Patient Warming’s Preventative Benefits


Maintaining normothermia reduces the risks of negative outcomes, including SSIs.

START TO FINISH Warming patients from pre-op to the PACU maintains normothermia during the entire course of their care.  |  Photos courtesy of Melissa Kellam
Patient warming prevents inadvertent perioperative hypothermia, which can cause vasoconstriction, tissue hypoxia and a decreased ability to fight infections. Perioperative warming also increases patient satisfaction and helps to reduce lengths of stay in the PACU. The benefits of warming patients are so obvious and well-documented the question is no longer Should you implement a comprehensive patient warming protocol? The question you should be asking is What should our warming program include? We spoke with two CRNAs who offered perspectives grounded in real-world experience and research to help answer that question.

Prewarming is paramount

Although providers might debate the effectiveness of the devices and techniques used to warm patients, there’s no argument about when warming should start. “It should begin the minute patients change into their surgical gowns,” says Melissa Kellam, CRNA, DNAP, a staff anesthetist and clinical coordinator at the Mobile (Ala.) Infirmary.

This thinking on patient warming has evolved in recent years. “Intraoperative warming has historically been embraced as a scientifically proven intervention,” says Michael C. Roberson, PhD, DNAP, CRNA, an independent anesthesia provider in Jackson, Miss., and adjunct faculty member at William Carey University in Hattiesburg, Miss. “However, discussion has ramped up in the last 10 years regarding preoperative warming as an effective way to help maintain normothermia.”

The biggest challenges have been educating physicians and staff on the need for consistent use of prewarming and the collective benefits of starting the process before patients enter the OR, adds Dr. Roberson. Getting buy-in is a lot easier when you can use research to make your case. In fact, Dr. Roberson’s own research supports the need for prewarming patients (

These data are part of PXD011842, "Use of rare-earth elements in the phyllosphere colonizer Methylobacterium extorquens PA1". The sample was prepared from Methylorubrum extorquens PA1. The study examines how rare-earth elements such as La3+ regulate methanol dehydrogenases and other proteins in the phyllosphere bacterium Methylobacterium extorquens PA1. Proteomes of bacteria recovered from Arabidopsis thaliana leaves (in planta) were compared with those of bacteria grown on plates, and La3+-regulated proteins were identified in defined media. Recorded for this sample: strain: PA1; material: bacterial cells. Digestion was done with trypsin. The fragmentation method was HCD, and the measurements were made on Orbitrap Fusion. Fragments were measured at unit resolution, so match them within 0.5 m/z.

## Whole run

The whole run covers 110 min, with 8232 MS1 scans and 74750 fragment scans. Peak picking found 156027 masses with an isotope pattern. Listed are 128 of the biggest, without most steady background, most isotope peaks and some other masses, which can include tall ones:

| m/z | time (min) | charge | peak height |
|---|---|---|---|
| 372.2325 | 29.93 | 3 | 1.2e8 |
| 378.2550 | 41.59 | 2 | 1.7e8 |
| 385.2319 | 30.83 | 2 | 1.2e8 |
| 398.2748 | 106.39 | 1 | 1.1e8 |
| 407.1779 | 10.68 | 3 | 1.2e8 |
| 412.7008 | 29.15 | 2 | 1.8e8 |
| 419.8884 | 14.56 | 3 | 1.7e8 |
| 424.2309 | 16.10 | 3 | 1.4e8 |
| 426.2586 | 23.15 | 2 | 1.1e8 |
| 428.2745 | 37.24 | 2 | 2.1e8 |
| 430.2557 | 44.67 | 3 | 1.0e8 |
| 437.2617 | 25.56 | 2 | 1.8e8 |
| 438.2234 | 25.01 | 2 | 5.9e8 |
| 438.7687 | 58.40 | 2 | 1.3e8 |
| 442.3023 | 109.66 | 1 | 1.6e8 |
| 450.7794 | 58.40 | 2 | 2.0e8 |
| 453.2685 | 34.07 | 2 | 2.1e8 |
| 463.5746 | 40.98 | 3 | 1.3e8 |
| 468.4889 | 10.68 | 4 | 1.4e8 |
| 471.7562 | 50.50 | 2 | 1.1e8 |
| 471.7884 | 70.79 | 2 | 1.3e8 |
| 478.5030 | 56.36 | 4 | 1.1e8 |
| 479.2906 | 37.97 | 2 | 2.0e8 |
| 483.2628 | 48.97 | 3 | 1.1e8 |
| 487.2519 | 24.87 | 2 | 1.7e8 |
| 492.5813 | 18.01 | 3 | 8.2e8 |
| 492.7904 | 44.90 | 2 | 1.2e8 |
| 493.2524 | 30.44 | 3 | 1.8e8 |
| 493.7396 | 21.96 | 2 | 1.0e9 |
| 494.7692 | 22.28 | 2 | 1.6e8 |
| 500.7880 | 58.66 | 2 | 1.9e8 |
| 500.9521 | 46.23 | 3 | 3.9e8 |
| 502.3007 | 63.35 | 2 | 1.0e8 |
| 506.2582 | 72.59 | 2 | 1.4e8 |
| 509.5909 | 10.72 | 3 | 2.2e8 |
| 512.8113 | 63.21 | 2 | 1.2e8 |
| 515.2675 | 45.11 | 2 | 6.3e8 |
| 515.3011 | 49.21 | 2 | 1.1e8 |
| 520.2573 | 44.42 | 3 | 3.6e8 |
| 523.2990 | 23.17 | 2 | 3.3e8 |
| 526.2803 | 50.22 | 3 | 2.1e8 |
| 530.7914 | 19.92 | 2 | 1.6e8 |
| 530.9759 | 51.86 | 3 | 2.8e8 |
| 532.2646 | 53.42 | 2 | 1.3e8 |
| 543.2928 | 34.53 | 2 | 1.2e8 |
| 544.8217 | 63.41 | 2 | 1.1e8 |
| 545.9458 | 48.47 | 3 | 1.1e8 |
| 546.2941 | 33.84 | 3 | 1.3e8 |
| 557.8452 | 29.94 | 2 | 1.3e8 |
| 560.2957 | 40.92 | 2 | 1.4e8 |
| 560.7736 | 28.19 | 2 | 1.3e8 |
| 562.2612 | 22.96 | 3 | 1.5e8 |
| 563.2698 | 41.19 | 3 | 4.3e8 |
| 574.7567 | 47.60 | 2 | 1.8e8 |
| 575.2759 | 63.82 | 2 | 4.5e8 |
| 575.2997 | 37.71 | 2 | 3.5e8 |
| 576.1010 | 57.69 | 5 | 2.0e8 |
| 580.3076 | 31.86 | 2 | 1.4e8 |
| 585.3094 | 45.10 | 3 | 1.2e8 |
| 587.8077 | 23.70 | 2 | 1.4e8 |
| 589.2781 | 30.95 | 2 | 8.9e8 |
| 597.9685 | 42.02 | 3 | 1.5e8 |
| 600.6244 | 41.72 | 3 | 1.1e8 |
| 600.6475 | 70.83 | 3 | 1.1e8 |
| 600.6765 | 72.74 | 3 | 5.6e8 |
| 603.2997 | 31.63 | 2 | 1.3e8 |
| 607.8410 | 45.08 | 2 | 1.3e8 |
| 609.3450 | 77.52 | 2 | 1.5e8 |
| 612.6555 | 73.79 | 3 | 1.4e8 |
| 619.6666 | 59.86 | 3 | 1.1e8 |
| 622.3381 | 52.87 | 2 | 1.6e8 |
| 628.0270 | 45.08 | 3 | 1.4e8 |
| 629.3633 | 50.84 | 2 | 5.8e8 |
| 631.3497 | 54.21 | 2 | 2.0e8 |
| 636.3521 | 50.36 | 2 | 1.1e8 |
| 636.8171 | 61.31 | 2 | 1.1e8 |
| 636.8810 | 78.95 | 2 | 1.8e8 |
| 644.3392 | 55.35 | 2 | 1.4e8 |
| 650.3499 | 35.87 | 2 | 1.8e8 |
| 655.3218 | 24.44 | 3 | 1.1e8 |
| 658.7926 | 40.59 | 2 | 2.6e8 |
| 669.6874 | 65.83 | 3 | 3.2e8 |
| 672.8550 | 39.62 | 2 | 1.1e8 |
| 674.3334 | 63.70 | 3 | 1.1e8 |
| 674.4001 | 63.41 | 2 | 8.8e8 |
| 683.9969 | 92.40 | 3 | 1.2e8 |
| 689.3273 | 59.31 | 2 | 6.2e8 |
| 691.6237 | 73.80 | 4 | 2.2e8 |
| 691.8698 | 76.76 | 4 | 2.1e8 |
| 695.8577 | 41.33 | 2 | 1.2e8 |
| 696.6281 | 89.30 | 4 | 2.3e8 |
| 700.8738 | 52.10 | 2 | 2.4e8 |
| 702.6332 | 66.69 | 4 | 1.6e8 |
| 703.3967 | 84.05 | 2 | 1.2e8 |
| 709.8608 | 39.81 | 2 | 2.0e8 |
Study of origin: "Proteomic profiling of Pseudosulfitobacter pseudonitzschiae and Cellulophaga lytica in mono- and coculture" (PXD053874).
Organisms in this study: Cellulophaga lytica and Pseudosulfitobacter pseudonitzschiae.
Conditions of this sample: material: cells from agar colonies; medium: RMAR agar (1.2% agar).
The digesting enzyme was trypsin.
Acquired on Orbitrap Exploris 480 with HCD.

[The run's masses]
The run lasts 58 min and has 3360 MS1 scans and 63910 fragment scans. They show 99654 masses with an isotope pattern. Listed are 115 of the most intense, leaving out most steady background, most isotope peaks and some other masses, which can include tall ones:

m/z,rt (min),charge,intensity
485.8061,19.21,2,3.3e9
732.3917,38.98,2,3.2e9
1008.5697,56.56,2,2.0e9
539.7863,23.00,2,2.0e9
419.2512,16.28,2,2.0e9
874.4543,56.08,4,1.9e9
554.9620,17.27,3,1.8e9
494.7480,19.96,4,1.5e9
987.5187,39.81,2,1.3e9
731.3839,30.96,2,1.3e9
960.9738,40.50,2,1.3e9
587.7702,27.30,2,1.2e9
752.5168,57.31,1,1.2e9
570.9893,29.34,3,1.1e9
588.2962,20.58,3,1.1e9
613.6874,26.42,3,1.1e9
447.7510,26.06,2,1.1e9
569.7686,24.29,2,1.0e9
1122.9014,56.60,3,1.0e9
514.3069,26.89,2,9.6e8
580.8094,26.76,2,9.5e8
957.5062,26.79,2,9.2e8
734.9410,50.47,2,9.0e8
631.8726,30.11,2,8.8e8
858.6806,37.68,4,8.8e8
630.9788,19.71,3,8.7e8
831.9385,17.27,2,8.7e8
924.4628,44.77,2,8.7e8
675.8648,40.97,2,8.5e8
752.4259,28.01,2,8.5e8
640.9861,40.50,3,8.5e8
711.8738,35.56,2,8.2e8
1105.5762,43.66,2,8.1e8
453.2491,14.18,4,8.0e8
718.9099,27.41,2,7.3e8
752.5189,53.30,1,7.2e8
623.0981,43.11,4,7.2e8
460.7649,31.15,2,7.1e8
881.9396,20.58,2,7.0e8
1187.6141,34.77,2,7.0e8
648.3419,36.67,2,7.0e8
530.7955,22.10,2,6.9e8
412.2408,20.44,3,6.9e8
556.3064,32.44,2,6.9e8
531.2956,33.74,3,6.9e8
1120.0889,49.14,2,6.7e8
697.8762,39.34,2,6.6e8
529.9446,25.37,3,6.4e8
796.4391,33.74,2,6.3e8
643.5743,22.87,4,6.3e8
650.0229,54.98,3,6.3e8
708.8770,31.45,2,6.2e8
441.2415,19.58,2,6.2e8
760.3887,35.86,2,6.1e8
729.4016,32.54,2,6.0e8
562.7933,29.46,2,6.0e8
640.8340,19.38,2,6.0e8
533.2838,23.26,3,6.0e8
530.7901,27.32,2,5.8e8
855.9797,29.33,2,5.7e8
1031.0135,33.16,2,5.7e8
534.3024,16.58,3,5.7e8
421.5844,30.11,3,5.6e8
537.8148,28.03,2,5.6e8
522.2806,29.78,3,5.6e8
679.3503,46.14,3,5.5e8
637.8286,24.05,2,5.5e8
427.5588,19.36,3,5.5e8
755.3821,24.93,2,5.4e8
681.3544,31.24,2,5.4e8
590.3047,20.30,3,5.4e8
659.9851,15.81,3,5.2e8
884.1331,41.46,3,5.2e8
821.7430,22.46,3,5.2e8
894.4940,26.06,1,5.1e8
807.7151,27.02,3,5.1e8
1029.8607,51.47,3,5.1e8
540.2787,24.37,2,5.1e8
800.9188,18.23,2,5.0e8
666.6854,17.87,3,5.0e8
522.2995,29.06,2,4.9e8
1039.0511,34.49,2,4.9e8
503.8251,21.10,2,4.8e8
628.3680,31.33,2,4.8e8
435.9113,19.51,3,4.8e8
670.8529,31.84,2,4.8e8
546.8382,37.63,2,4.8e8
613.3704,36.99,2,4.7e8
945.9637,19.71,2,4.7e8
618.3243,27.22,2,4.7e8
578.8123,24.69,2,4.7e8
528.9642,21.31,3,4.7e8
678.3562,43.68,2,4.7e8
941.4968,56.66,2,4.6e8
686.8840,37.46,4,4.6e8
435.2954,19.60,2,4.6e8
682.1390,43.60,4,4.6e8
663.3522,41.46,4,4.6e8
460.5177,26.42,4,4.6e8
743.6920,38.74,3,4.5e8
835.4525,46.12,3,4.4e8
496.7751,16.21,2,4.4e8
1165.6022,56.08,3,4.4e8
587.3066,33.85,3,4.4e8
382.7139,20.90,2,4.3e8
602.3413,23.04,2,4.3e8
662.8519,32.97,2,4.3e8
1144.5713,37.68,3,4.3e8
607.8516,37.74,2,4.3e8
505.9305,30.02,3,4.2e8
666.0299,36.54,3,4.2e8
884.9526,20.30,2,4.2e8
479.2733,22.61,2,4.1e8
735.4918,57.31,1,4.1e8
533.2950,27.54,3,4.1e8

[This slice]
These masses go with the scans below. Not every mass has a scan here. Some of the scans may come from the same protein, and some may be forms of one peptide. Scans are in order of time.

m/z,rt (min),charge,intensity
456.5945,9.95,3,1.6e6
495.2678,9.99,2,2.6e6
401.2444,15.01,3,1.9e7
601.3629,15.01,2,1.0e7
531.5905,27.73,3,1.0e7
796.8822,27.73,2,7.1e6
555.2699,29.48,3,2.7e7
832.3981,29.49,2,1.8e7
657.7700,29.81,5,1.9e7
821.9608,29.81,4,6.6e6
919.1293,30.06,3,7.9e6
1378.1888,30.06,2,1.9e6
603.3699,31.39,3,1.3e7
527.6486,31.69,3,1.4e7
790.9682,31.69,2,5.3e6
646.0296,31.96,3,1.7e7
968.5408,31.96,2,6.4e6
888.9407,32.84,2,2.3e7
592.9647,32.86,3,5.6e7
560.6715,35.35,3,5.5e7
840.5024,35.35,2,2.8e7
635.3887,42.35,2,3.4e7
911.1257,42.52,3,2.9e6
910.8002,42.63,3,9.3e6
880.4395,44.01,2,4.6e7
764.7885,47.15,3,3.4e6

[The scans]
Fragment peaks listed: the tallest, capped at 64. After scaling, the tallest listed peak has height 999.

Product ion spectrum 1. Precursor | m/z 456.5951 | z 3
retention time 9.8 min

“Evidence demonstrated that active prewarming helped to attenuate inadvertent perioperative hypothermia,” he says. “Prewarmed patients experienced less post-op nausea and shivering, improved thermal comfort and earlier extubation.”

A prewarming protocol should be the standard for all your surgical patients. However, at the very least, be sure to prewarm patients who are most at-risk for hypothermia. Dr. Kellam points out that patients on certain medications such as tricyclic antidepressants and antipsychotic phenothiazines that exhibit iatrogenic effects on the thyroid can be at higher risk. Patients with thyroid problems of any kind have trouble regulating core body temperatures in the normothermic range. Patients with diabetes are also at high risk.

Leaning into the data is no doubt a good strategy for selling prewarming to surgeons and staff, but don’t forget to tout the satisfaction element, as well. “In too many facilities, the patient is already sedated by the time active warming starts,” says Dr. Kellam. “They wake up warm, but all they remember is being cold before surgery.”

She adds that preoperative warming can prevent patients’ early discomfort and decrease their anxiety, making it easier for staff to prepare them for surgery. It also improves the rate at which anesthetics work. “Patients fall asleep faster when they’re warm,” says Dr. Kellam.

She knows about the benefits of prewarming from both sides of the OR table. “I had to have surgery, and told the staff before they started my IV, ‘Look, I don’t have any veins, so get your best person on it,’” she recalls. “A nurse came in and put a warming blanket on me. My veins perked up and she placed the line on the first try. The experience decreased my anxiety, and I haven’t stopped raving about it since.” 

Warm recoveries

Although many facilities have some type of intraoperative warming protocol in place, not enough attention is paid to postoperative warming. “Warm patients wake up quicker because they metabolize anesthetics at an increased rate,” said Dr. Kellam. “If the patient is cold in recovery, it will take longer for them to emerge from anesthesia.”